Environmental issues surrounding a controversial South Galway windfarm could end up costing the Irish Government more than €4 million in fines.
The Derrybrien Windfarm, situated on the Slieve Aughty Mountain, has in the past seen devastating landslides that have threatened local homes.
And last week the Court of Justice of the European Union (CJEU) advised that Ireland should face substantial and increasing penalties because of its failure to fulfil a court order related to the facility.
The windfarm was developed by the ESB to generate electricity more than 15 years ago – but it has also been dogged by controversy from the start, reaching a pitch with a massive landslide in 2003.
In 2008, the Irish authorities informed the Commission that the windfarm operator (ESB) had agreed to provide an updated environmental impact assessment.
David Murray, Chairman of the South Galway Flood Relief Committee, said that there was still no proper environmental impact analysis – leaving the Irish Government facing stiff fines as a result.
“On the one hand the Government says it’s committed to action on environmental action and on the other they are incapable of the right action.
“We’re throwing money away on fines because of our carbon consumption and then we’re throwing even more money after that because we can’t develop these sites properly,” he said.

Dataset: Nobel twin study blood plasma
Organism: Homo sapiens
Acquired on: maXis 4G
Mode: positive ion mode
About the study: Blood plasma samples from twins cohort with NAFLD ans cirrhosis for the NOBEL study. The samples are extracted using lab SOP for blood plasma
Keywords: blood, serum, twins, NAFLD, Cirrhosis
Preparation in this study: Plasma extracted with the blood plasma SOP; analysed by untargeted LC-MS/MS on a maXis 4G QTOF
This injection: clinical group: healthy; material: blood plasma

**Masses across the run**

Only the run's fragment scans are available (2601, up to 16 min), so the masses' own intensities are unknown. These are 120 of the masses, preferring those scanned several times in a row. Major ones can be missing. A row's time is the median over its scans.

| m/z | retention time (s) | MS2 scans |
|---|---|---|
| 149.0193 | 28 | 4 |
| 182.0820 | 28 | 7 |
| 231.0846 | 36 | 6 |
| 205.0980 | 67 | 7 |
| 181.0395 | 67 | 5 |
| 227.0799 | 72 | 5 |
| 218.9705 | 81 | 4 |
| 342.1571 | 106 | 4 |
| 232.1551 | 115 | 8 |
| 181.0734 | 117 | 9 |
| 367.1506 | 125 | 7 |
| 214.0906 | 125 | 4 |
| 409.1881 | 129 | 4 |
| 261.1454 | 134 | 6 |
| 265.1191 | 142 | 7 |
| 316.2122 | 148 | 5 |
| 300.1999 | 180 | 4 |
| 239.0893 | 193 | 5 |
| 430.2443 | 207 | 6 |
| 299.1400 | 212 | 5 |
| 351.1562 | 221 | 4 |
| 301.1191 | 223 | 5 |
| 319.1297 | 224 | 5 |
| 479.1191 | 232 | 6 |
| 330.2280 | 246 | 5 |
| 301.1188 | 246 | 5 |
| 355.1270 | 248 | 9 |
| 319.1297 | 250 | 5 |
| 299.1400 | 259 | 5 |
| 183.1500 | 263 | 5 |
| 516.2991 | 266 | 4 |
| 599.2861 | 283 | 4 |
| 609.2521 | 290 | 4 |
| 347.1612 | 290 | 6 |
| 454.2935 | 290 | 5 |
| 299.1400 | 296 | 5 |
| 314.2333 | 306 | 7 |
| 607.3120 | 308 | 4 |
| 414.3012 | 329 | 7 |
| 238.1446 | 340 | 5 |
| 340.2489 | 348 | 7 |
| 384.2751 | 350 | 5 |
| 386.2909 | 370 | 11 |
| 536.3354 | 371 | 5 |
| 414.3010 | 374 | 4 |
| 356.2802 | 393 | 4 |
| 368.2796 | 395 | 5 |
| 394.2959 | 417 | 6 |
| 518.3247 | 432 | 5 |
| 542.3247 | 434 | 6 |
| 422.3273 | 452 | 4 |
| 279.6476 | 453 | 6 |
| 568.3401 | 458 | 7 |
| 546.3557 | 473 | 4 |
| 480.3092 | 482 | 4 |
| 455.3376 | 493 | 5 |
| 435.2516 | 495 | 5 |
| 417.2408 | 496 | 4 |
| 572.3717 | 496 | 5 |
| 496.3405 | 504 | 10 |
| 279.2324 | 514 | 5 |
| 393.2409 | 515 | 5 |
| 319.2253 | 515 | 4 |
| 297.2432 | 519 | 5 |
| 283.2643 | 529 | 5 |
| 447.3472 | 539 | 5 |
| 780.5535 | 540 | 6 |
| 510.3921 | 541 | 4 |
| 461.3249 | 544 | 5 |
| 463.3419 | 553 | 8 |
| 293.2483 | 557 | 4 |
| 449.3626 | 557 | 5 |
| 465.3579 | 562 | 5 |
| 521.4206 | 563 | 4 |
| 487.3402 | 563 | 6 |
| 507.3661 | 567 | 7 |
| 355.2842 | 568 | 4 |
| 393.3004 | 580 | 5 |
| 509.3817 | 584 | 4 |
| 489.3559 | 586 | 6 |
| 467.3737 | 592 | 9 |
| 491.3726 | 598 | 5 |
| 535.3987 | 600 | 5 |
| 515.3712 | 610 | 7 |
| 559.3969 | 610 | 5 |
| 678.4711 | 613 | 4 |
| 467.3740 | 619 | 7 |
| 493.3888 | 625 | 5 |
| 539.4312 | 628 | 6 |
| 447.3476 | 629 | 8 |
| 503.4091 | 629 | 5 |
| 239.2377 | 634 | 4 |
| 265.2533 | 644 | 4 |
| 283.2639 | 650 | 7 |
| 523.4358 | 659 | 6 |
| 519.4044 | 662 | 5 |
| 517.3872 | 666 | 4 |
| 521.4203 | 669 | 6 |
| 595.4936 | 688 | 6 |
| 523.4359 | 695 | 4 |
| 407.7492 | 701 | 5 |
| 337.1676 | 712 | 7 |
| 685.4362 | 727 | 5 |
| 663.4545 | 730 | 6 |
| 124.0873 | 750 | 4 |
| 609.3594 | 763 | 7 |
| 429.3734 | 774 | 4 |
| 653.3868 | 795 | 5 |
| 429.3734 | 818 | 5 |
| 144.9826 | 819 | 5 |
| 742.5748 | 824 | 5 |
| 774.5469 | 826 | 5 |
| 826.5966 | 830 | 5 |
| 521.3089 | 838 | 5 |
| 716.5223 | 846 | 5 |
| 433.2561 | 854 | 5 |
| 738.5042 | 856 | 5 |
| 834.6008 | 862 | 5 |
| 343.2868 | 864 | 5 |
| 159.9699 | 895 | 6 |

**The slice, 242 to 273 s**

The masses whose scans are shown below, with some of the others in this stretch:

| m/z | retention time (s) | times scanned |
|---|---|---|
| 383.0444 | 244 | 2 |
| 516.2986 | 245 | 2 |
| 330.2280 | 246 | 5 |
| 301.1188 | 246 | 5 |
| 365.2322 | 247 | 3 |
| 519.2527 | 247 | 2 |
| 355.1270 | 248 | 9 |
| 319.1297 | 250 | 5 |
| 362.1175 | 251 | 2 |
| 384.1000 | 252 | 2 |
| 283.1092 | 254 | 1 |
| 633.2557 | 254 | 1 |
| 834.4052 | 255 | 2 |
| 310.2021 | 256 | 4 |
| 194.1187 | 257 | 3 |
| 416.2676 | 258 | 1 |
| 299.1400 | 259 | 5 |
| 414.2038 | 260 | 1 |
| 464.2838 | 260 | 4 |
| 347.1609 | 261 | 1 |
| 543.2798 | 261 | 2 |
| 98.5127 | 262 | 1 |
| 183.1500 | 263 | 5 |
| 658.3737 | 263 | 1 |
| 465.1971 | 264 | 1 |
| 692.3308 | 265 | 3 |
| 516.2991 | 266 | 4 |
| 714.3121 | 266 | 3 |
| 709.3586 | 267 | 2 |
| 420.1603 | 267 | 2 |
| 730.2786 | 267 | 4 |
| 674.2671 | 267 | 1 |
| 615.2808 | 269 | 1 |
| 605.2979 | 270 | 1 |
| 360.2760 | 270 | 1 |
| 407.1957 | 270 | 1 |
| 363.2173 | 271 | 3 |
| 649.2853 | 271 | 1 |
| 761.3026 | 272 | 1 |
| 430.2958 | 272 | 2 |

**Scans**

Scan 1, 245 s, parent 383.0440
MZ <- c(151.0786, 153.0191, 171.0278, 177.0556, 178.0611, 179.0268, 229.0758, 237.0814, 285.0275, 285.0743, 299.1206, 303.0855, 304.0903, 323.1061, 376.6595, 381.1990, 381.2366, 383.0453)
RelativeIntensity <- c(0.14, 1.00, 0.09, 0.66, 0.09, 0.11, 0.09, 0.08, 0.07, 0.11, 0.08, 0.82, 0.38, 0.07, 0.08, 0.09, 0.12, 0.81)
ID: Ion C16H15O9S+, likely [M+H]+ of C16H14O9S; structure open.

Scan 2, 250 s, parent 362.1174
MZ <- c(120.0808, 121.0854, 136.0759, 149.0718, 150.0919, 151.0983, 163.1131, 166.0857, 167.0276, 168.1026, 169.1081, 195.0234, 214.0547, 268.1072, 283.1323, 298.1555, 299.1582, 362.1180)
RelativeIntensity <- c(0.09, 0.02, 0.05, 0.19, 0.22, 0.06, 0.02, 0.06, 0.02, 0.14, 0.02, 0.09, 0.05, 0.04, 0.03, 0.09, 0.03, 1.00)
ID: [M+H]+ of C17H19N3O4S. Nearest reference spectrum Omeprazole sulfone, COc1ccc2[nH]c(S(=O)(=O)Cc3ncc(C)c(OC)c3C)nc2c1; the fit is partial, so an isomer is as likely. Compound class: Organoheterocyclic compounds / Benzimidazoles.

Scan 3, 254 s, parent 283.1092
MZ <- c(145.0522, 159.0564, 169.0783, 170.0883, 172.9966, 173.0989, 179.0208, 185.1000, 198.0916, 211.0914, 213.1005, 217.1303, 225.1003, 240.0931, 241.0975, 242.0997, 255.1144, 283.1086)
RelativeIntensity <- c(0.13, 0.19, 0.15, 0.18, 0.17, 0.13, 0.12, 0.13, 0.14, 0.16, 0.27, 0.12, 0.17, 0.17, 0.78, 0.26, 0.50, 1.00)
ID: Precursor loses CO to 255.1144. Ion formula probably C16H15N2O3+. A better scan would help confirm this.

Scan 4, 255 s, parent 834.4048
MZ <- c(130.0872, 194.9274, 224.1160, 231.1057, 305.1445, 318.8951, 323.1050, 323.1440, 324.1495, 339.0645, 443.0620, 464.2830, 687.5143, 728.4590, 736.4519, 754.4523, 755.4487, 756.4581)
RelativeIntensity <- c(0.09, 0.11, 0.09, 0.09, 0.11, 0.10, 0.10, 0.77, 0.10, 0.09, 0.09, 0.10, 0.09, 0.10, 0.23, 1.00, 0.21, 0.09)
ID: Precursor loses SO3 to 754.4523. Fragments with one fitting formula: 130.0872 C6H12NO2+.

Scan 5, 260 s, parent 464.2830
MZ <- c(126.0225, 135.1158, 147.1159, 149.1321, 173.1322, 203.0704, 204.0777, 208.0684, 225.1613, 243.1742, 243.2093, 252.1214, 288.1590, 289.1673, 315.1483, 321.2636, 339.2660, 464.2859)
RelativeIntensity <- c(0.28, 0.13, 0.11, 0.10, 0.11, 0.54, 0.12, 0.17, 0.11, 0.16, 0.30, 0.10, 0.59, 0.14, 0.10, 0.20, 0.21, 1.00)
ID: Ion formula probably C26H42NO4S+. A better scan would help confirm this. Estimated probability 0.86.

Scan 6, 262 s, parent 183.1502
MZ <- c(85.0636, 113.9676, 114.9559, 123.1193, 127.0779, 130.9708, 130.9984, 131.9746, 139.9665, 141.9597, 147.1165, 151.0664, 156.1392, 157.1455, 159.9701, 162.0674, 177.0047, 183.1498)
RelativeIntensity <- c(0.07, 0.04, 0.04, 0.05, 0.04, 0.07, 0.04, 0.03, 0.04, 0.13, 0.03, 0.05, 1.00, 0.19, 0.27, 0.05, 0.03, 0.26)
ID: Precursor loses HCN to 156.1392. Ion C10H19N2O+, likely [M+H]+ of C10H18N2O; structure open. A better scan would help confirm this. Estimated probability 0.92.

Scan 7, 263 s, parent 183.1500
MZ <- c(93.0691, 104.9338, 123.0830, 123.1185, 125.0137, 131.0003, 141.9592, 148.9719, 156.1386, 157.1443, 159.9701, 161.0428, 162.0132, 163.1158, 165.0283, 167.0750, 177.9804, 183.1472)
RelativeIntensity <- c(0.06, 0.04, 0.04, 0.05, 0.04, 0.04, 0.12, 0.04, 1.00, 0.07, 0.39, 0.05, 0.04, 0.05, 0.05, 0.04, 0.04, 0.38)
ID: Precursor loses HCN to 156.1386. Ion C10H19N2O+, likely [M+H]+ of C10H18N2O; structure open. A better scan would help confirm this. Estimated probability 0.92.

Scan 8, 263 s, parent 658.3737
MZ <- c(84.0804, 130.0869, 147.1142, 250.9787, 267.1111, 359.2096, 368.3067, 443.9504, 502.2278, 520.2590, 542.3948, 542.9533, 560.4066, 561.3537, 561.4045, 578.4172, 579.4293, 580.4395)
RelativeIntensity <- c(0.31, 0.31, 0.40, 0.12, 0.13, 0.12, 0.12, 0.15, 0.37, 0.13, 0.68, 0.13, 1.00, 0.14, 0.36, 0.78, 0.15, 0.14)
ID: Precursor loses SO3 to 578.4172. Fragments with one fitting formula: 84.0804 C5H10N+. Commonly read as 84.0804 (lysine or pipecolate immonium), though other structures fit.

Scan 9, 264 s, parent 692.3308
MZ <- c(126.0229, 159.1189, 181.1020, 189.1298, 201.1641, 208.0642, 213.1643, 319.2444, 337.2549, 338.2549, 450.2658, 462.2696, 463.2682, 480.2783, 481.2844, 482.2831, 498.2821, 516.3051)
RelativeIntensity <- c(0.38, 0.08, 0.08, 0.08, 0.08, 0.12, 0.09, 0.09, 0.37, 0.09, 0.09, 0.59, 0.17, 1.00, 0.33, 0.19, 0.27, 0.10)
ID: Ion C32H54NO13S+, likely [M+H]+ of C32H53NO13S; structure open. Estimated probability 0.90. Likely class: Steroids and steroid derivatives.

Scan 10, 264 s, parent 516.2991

The original Environmental Impact Assessment of the Derrybrien Windfarm indicated that there would be no additional drainage needed on the four square kilometre site, sitting on top of a 350m peak on the Slieve Aughty Mountains.
Mr Murray said that after the 2003 landslide happened the developers put in place a robust drainage scheme, which involved digging six feet wide and eight feet deep drains from each of the 71 turbine bases.
He added that drainage of the site was further impacted by the clear-felling of over 200 hectares of forest, over 25 kilometres of new drains and over 17 kilometres of roads were constructed.
“With no impact assessment, there was no consideration of how these changes would affect the hydrology of the mountain and its influence on the subsequent flooding of South Galway in 2005,” he said.
In November 2009, Hugh O’Donnell and his family from Beagh had to be rescued by helicopter after their home was rapidly engulfed by flood waters.
“We want a proper assessment on any impacts of mountain operations in this area and retrospective mitigation to ensure that potential flooding impacts from the windfarm are mitigated in some way.
“What kind of message are the Government sending about windfarm development if we are steadfastly ignoring best-practice and the concerns of the people?
“Why do we have to look to Europe to solve this and why is there nothing being done? There are many questions to be answered about our Government’s inaction,” Mr Murray added.
Responding to the story this week, the ESB stated: “ESB, through its subsidiary Gort Wind Farm Limited, constructed a wind farm at Derrybrien within the Slieve Aughty Mountains between Loughrea and Gort in County Galway.
“The wind farm has been in production since 2006. We are aware of the court case between the European Commission and the Irish Government, and understand from our discussions with the Department of Housing, Planning and Local Government that a final ruling is expected from the European Court of Justice in the coming months”.